Through national and local events around the country designed to build a support network to bring together LGBT military families in a positive environment to foster communication and mutual support.
Through the AMPA New Military Spouse Mentor Program designed to connect new military partners and spouses to more experienced ones who can help guide them on their new journey in serving our nation.
  • Supporting:
Through local and national educational events designed to inform and support military families.
Through online virtual support designed to educate on specific needs.
By educating military families on resources available to them.
  • Honoring:
By highlighting LGBT military families and the challenges they face in the AMPA Faces of Our Families project.
Through community service projects like AMPA Care Package Drives.
By giving voice to the unique perspective of LGBT military families through the AMPA Military Partners Blog.
  • Serving:
By advocating and educating on behalf of LGBT military families in public policy, highlighting their unique needs and challenges.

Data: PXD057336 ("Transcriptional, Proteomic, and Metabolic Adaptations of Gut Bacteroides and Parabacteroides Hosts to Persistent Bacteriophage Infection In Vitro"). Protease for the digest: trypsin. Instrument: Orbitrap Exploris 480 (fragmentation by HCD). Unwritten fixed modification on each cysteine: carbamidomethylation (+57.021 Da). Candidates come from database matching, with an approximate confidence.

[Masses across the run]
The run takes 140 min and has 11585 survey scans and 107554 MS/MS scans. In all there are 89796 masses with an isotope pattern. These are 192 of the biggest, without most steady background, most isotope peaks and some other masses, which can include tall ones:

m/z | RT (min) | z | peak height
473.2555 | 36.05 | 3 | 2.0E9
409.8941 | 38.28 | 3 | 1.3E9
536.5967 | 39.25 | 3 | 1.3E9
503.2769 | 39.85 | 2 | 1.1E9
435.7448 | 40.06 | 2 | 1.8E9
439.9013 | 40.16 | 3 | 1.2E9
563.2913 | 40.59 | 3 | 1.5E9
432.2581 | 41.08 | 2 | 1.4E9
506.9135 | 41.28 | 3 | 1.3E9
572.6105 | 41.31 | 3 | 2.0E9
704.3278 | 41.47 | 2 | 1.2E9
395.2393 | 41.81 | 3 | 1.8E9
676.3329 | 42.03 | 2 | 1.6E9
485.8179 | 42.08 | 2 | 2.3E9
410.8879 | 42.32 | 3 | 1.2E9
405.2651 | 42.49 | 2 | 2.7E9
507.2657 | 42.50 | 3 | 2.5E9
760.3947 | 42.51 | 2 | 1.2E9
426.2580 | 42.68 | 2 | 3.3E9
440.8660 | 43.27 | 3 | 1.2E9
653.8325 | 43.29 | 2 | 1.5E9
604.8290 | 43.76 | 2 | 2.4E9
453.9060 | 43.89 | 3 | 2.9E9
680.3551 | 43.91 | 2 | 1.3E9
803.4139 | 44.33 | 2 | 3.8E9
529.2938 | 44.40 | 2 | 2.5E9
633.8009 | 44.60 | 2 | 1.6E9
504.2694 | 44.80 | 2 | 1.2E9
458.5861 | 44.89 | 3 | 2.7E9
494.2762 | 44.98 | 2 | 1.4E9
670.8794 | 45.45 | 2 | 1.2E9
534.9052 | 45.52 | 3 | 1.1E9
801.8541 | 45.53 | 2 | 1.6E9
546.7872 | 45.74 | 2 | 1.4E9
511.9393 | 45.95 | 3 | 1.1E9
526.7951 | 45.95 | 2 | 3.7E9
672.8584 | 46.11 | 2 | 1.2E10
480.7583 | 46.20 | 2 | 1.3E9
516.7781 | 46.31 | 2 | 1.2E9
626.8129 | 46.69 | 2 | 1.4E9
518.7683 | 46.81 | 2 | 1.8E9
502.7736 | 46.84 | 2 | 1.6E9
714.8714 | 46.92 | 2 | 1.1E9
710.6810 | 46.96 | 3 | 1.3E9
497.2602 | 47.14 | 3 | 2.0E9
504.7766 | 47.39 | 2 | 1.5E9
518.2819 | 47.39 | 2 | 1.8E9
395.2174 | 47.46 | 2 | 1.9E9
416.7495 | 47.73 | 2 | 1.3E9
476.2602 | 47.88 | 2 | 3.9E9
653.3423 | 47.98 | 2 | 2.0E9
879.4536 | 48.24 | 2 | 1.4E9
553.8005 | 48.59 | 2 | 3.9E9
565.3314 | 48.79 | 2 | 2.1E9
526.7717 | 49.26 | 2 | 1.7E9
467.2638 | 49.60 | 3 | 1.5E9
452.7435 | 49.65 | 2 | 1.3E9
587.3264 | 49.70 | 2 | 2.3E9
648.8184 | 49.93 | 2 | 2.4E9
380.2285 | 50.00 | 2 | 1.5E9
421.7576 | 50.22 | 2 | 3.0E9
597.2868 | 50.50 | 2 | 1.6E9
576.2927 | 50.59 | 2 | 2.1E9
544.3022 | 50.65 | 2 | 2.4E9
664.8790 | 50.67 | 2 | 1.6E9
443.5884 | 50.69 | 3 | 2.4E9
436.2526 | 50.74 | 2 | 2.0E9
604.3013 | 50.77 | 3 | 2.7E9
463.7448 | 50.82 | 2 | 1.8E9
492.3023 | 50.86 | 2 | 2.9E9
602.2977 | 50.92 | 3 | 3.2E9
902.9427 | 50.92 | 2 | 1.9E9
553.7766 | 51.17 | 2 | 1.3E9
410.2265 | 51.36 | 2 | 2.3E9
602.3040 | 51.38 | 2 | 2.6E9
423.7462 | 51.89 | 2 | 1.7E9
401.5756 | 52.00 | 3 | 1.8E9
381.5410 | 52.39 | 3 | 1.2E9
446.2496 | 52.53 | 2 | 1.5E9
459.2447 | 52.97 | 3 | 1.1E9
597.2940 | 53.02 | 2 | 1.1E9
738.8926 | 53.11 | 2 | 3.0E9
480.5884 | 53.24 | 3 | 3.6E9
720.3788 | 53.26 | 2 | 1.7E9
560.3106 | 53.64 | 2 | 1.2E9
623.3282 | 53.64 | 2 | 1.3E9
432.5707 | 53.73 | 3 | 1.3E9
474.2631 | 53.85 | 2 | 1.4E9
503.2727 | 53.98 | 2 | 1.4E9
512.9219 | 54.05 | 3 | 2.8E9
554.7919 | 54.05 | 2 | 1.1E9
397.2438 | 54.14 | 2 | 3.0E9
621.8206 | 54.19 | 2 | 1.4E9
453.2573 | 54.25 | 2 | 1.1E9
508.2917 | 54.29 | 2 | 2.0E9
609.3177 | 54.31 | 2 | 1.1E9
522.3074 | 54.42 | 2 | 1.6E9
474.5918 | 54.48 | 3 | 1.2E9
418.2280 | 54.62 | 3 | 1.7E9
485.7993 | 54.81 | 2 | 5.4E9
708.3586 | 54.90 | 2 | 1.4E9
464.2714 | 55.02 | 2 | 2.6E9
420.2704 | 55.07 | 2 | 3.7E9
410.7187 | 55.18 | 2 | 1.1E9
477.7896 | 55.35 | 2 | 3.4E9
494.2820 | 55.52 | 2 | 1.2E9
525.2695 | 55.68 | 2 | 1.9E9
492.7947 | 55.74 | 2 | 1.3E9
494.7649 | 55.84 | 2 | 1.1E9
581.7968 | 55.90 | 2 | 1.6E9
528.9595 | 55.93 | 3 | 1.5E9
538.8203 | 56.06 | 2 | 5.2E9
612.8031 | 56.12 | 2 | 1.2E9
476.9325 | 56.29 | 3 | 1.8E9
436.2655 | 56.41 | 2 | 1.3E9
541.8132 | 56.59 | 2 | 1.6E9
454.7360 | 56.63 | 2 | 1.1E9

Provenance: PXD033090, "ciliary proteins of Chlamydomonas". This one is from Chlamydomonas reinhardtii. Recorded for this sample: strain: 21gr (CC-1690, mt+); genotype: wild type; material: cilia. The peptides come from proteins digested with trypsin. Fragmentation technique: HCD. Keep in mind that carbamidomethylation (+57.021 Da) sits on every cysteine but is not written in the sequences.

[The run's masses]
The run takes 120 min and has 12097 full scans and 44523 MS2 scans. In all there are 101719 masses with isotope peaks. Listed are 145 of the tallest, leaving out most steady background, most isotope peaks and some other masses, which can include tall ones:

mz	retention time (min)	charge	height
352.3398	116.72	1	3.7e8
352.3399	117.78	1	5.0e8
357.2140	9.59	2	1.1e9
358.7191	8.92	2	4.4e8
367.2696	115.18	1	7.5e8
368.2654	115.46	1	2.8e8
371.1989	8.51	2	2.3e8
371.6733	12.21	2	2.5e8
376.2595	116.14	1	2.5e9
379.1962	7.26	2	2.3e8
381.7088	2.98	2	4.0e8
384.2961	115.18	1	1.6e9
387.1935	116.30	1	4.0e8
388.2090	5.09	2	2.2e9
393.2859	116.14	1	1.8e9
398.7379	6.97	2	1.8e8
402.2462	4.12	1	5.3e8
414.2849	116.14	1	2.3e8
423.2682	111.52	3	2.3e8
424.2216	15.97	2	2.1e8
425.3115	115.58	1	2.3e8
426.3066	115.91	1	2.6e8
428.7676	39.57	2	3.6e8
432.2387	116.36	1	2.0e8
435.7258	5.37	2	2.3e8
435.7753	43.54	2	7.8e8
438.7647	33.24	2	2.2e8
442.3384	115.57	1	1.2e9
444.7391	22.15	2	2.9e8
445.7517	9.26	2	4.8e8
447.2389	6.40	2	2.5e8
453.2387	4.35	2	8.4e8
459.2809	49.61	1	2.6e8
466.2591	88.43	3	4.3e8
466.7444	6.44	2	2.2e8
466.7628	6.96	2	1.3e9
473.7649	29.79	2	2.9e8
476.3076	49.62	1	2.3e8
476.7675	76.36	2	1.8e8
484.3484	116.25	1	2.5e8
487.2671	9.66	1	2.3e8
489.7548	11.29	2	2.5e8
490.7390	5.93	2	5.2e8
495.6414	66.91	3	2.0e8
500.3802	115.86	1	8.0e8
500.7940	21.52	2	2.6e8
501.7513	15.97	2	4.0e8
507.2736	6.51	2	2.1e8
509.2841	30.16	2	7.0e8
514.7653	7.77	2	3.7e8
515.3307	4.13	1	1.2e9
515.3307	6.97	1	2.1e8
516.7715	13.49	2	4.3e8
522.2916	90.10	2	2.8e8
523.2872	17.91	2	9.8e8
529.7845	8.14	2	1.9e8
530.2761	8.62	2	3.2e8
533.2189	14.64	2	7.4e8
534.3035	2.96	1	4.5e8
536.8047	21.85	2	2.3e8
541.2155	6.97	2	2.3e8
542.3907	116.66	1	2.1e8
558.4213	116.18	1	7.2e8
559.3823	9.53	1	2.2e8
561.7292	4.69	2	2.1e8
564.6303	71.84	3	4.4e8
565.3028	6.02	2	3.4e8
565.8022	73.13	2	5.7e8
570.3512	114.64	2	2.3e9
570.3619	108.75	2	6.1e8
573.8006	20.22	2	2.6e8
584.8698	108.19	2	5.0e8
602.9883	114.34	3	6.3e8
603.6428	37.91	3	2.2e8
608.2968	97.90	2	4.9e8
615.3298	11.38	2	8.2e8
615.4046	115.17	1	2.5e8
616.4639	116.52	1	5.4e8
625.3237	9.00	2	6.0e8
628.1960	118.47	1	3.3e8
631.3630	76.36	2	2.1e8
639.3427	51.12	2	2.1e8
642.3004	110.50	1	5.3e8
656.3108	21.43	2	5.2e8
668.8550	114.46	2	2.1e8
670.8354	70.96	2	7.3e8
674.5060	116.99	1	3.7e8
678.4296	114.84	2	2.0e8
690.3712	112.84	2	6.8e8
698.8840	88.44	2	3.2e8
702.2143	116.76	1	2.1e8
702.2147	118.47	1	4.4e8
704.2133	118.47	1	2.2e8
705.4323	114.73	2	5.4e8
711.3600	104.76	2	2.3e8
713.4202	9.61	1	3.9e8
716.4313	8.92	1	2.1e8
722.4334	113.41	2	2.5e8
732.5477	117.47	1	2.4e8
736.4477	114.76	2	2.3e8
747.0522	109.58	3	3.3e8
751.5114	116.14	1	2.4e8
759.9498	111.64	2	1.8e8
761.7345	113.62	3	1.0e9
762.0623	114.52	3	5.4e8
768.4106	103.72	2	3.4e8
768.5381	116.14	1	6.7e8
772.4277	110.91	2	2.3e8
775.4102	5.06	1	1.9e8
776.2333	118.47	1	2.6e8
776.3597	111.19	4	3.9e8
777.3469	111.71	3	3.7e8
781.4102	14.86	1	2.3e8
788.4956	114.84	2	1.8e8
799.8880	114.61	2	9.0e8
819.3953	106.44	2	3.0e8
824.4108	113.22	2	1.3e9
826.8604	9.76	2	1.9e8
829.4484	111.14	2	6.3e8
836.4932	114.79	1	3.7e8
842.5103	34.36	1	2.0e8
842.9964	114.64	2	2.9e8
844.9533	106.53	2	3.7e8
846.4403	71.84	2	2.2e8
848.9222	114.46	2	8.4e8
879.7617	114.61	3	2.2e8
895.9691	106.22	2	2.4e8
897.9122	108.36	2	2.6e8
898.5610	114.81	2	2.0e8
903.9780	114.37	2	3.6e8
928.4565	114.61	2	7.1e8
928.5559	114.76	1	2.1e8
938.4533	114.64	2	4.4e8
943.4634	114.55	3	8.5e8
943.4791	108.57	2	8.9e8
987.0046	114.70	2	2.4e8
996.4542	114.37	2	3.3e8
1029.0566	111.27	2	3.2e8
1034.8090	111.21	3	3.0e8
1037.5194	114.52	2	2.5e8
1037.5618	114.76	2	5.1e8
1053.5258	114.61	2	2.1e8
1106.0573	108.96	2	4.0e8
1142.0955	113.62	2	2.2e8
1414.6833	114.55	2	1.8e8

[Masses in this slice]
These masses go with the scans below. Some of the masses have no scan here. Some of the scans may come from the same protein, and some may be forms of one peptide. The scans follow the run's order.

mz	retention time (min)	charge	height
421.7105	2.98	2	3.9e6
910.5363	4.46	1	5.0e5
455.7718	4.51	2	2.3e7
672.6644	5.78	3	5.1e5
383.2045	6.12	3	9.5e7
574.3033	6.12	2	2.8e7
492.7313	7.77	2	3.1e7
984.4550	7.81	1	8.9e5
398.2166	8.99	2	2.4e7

By encouraging the expansion of resource and support services available to LGBT military families.
By educating the public through stories in national, regional, and local media on the plight of gay military partners/spouses and families.

Activities[edit]

Since its founding, the non-profit organization has managed to:

  • Highlight the discrimination LGBT military partners and families face by successfully pitching dozens of stories to national, regional, and local media.[5]
  • Create a home on the web for the LGBT military family community that provides a list of available resources, a military partner blog, and a guide to media coverage of issues related to LGBT military families.[6]